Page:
I took superior court mediation training in 1992, when I had been practicing less than 10 years.  It didn’t take long for me to realize that litigation is almost always a very time consuming and expensive way to resolve disputes.  I knew there had to be a better way.  Mediation is one of those better ways.  Collaborative improves on mediation because it puts more control in the clients’ hands.

What is your favorite book and why?

In 2019, I read Ball Four by Jim Bouton, which I had never read before.  I’m a big baseball fan and thought it was hilarious.  But my all-time favorite is: “Rising Tide: The Great Mississippi Flood of 1927 and How It Changed America” by John Barry.  This is a fascinating story about the hydrology and geology of the Mississippi River; the engineers who built bridges across it and opened the channel to shipping; the huge flood of 1927; the economies; especially New Orleans, that depend on the river; and Herbert Hoover’s rise to prominence as he managed the aftermath of the flood.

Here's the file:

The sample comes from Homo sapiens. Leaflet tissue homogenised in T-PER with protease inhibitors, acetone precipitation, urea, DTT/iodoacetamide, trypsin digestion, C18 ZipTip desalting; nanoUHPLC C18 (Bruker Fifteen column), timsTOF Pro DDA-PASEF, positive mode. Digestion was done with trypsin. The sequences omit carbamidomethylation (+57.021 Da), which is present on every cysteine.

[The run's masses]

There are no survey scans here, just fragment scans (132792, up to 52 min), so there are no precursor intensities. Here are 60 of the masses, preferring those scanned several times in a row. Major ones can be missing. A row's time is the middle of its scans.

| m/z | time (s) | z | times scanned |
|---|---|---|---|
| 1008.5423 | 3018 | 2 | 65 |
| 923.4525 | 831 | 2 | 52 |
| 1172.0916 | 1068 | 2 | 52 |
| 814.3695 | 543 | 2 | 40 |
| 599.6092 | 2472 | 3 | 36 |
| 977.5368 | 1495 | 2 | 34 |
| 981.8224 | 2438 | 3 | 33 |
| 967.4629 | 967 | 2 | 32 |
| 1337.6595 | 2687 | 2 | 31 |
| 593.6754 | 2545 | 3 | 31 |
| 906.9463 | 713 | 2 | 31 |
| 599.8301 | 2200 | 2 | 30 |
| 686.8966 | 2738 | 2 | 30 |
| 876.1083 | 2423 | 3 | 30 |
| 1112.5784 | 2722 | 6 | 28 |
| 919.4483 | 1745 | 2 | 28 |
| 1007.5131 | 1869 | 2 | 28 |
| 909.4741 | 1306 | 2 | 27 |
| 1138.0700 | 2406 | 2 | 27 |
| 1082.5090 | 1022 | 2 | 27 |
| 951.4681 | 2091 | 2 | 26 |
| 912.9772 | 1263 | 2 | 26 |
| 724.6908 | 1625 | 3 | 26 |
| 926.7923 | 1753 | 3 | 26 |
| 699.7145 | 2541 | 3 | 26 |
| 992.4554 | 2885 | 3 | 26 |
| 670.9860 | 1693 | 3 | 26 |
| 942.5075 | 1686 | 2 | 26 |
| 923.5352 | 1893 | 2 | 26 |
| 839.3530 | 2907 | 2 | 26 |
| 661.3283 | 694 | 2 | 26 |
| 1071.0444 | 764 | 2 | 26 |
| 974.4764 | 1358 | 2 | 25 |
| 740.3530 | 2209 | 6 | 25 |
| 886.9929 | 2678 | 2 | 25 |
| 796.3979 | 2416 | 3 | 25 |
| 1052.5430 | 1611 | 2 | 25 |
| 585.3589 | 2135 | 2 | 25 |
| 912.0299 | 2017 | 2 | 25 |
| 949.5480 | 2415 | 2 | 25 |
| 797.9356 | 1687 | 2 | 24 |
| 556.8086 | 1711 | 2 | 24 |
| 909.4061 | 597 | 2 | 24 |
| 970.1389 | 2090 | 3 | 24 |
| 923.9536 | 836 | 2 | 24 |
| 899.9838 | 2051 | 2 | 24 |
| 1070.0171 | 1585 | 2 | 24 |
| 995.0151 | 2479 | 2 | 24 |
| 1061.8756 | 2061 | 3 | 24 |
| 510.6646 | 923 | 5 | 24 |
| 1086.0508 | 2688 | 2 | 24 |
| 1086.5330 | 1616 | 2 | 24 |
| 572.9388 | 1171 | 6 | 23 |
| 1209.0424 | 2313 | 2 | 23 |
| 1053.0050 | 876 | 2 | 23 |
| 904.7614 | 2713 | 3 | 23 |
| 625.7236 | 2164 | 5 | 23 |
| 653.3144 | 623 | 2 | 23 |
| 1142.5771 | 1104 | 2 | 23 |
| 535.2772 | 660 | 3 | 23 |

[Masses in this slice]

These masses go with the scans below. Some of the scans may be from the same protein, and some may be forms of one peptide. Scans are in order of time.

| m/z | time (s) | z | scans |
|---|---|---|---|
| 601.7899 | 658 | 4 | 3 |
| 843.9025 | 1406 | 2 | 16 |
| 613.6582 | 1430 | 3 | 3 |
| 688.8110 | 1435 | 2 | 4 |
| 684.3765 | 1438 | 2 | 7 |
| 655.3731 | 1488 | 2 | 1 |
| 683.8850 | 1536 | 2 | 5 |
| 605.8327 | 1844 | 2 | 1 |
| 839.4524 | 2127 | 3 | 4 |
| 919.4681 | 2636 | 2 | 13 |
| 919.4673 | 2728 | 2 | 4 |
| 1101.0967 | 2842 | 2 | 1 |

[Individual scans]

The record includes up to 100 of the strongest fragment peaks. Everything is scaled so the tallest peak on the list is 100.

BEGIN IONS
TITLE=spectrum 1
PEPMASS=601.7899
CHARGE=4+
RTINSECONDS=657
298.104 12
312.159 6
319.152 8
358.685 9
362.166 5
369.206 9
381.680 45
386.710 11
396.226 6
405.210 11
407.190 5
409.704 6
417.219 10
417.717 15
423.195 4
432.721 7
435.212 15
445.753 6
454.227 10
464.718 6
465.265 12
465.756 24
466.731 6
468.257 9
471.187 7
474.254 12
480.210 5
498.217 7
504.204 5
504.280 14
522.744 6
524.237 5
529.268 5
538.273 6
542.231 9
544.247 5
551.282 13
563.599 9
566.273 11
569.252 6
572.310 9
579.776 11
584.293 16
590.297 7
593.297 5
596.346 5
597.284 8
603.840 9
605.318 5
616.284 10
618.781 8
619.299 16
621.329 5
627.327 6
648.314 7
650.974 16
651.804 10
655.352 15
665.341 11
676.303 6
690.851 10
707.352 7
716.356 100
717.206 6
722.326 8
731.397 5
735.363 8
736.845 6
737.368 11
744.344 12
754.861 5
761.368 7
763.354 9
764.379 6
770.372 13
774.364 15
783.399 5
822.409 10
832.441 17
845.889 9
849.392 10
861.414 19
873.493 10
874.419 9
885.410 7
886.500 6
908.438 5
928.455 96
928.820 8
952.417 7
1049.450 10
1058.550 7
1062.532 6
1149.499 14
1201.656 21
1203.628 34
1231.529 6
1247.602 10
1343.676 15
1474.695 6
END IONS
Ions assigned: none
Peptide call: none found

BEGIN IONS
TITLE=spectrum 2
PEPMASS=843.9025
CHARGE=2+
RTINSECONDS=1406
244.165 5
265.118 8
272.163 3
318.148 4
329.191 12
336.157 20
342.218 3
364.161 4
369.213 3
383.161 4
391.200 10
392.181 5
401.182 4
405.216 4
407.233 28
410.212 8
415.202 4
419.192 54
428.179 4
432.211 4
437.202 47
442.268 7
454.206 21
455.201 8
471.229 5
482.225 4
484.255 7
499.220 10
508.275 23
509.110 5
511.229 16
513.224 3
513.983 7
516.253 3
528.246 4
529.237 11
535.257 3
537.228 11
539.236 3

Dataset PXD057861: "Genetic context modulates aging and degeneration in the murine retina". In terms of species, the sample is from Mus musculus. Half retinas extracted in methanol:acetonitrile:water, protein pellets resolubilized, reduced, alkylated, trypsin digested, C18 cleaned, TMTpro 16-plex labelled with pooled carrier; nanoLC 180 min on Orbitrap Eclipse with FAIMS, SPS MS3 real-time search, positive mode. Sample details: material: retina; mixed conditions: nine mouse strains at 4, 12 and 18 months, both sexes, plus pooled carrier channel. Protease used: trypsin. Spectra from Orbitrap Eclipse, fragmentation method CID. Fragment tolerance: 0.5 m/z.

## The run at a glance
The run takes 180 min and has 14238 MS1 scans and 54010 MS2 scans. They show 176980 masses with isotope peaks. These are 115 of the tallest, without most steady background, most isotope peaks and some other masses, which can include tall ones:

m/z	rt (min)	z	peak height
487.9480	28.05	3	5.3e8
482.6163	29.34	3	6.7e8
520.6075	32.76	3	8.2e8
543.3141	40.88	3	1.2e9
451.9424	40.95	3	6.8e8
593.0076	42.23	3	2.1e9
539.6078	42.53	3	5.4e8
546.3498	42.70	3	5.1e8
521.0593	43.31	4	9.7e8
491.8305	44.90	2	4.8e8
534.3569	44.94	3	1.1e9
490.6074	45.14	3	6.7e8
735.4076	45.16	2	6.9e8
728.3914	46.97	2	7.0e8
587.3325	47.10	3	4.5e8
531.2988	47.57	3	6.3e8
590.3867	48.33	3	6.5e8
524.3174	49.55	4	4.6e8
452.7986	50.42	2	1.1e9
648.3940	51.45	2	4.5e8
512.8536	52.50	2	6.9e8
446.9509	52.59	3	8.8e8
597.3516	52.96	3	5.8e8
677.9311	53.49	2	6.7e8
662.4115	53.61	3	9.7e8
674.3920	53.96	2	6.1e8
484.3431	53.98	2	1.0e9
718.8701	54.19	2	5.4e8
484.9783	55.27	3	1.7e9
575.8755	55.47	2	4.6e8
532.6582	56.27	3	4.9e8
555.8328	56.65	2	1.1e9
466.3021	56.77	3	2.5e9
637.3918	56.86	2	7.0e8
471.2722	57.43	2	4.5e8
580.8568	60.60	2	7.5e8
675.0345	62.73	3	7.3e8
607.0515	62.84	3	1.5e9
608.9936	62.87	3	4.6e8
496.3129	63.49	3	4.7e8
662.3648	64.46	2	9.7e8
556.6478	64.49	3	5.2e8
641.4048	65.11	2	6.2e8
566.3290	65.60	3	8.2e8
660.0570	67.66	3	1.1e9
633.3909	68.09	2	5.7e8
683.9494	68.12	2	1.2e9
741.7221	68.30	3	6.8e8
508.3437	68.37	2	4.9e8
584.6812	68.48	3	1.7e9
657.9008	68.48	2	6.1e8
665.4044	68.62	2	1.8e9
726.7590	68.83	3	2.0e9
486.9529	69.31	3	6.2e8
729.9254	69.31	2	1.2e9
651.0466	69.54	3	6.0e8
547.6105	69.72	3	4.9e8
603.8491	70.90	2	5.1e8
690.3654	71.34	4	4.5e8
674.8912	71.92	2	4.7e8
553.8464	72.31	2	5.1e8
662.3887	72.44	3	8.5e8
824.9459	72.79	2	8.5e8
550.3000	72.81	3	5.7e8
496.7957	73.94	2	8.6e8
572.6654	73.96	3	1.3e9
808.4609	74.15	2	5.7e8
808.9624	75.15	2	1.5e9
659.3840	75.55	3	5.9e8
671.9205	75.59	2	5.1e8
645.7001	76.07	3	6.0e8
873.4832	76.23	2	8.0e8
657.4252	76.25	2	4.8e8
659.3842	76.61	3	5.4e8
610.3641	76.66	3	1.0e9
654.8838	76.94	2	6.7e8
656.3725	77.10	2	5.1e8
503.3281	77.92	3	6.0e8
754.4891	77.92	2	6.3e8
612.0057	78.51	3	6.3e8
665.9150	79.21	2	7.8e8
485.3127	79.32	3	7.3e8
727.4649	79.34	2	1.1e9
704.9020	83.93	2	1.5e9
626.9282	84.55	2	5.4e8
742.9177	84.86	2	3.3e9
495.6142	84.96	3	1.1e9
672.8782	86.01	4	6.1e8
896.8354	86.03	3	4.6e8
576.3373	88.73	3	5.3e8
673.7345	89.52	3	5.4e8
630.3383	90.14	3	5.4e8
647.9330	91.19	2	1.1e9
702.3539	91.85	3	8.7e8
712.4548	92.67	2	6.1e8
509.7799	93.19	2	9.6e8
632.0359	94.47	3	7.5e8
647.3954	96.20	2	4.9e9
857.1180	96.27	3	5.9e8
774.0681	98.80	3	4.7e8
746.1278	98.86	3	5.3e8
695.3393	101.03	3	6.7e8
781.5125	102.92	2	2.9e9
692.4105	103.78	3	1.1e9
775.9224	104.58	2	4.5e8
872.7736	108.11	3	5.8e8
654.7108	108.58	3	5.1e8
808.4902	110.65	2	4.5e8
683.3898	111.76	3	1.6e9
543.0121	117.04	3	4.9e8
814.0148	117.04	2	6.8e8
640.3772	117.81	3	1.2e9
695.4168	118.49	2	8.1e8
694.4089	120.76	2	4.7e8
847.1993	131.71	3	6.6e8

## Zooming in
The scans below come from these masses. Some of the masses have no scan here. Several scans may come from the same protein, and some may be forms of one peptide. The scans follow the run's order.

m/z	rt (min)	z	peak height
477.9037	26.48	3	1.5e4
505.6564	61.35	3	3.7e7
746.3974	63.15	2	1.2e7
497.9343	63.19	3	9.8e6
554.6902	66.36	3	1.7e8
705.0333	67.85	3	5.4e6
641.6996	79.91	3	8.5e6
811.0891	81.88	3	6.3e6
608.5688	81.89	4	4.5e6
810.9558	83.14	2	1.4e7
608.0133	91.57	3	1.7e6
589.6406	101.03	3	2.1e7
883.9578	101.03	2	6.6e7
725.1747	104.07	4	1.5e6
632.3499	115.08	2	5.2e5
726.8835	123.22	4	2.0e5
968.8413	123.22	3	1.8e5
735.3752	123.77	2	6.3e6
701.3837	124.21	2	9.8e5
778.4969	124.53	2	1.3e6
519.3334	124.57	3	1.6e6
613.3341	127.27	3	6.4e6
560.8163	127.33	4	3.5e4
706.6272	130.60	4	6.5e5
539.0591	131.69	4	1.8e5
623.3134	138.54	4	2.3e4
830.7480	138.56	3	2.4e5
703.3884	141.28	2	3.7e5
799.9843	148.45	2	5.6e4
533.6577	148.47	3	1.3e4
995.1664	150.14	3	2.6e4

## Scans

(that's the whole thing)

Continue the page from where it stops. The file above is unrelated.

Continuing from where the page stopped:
What do you like to do in your free time?

Cycling, hiking, tennis, bowling, cooking, gardening (but the deer are making this very difficult), winning money from my friends at our monthly poker game, spending time with my wife and daughters, and volunteering as a Regional Coordinator for Citizens’ Climate Lobby which is working to build the will in Congress to address climate change.

Do you want to know more about the civil collaborative law process? Connect with a civil collaborative lawyer here.

Jeffrey Batts: The Collaborator

A Relational Case for Collaborative Law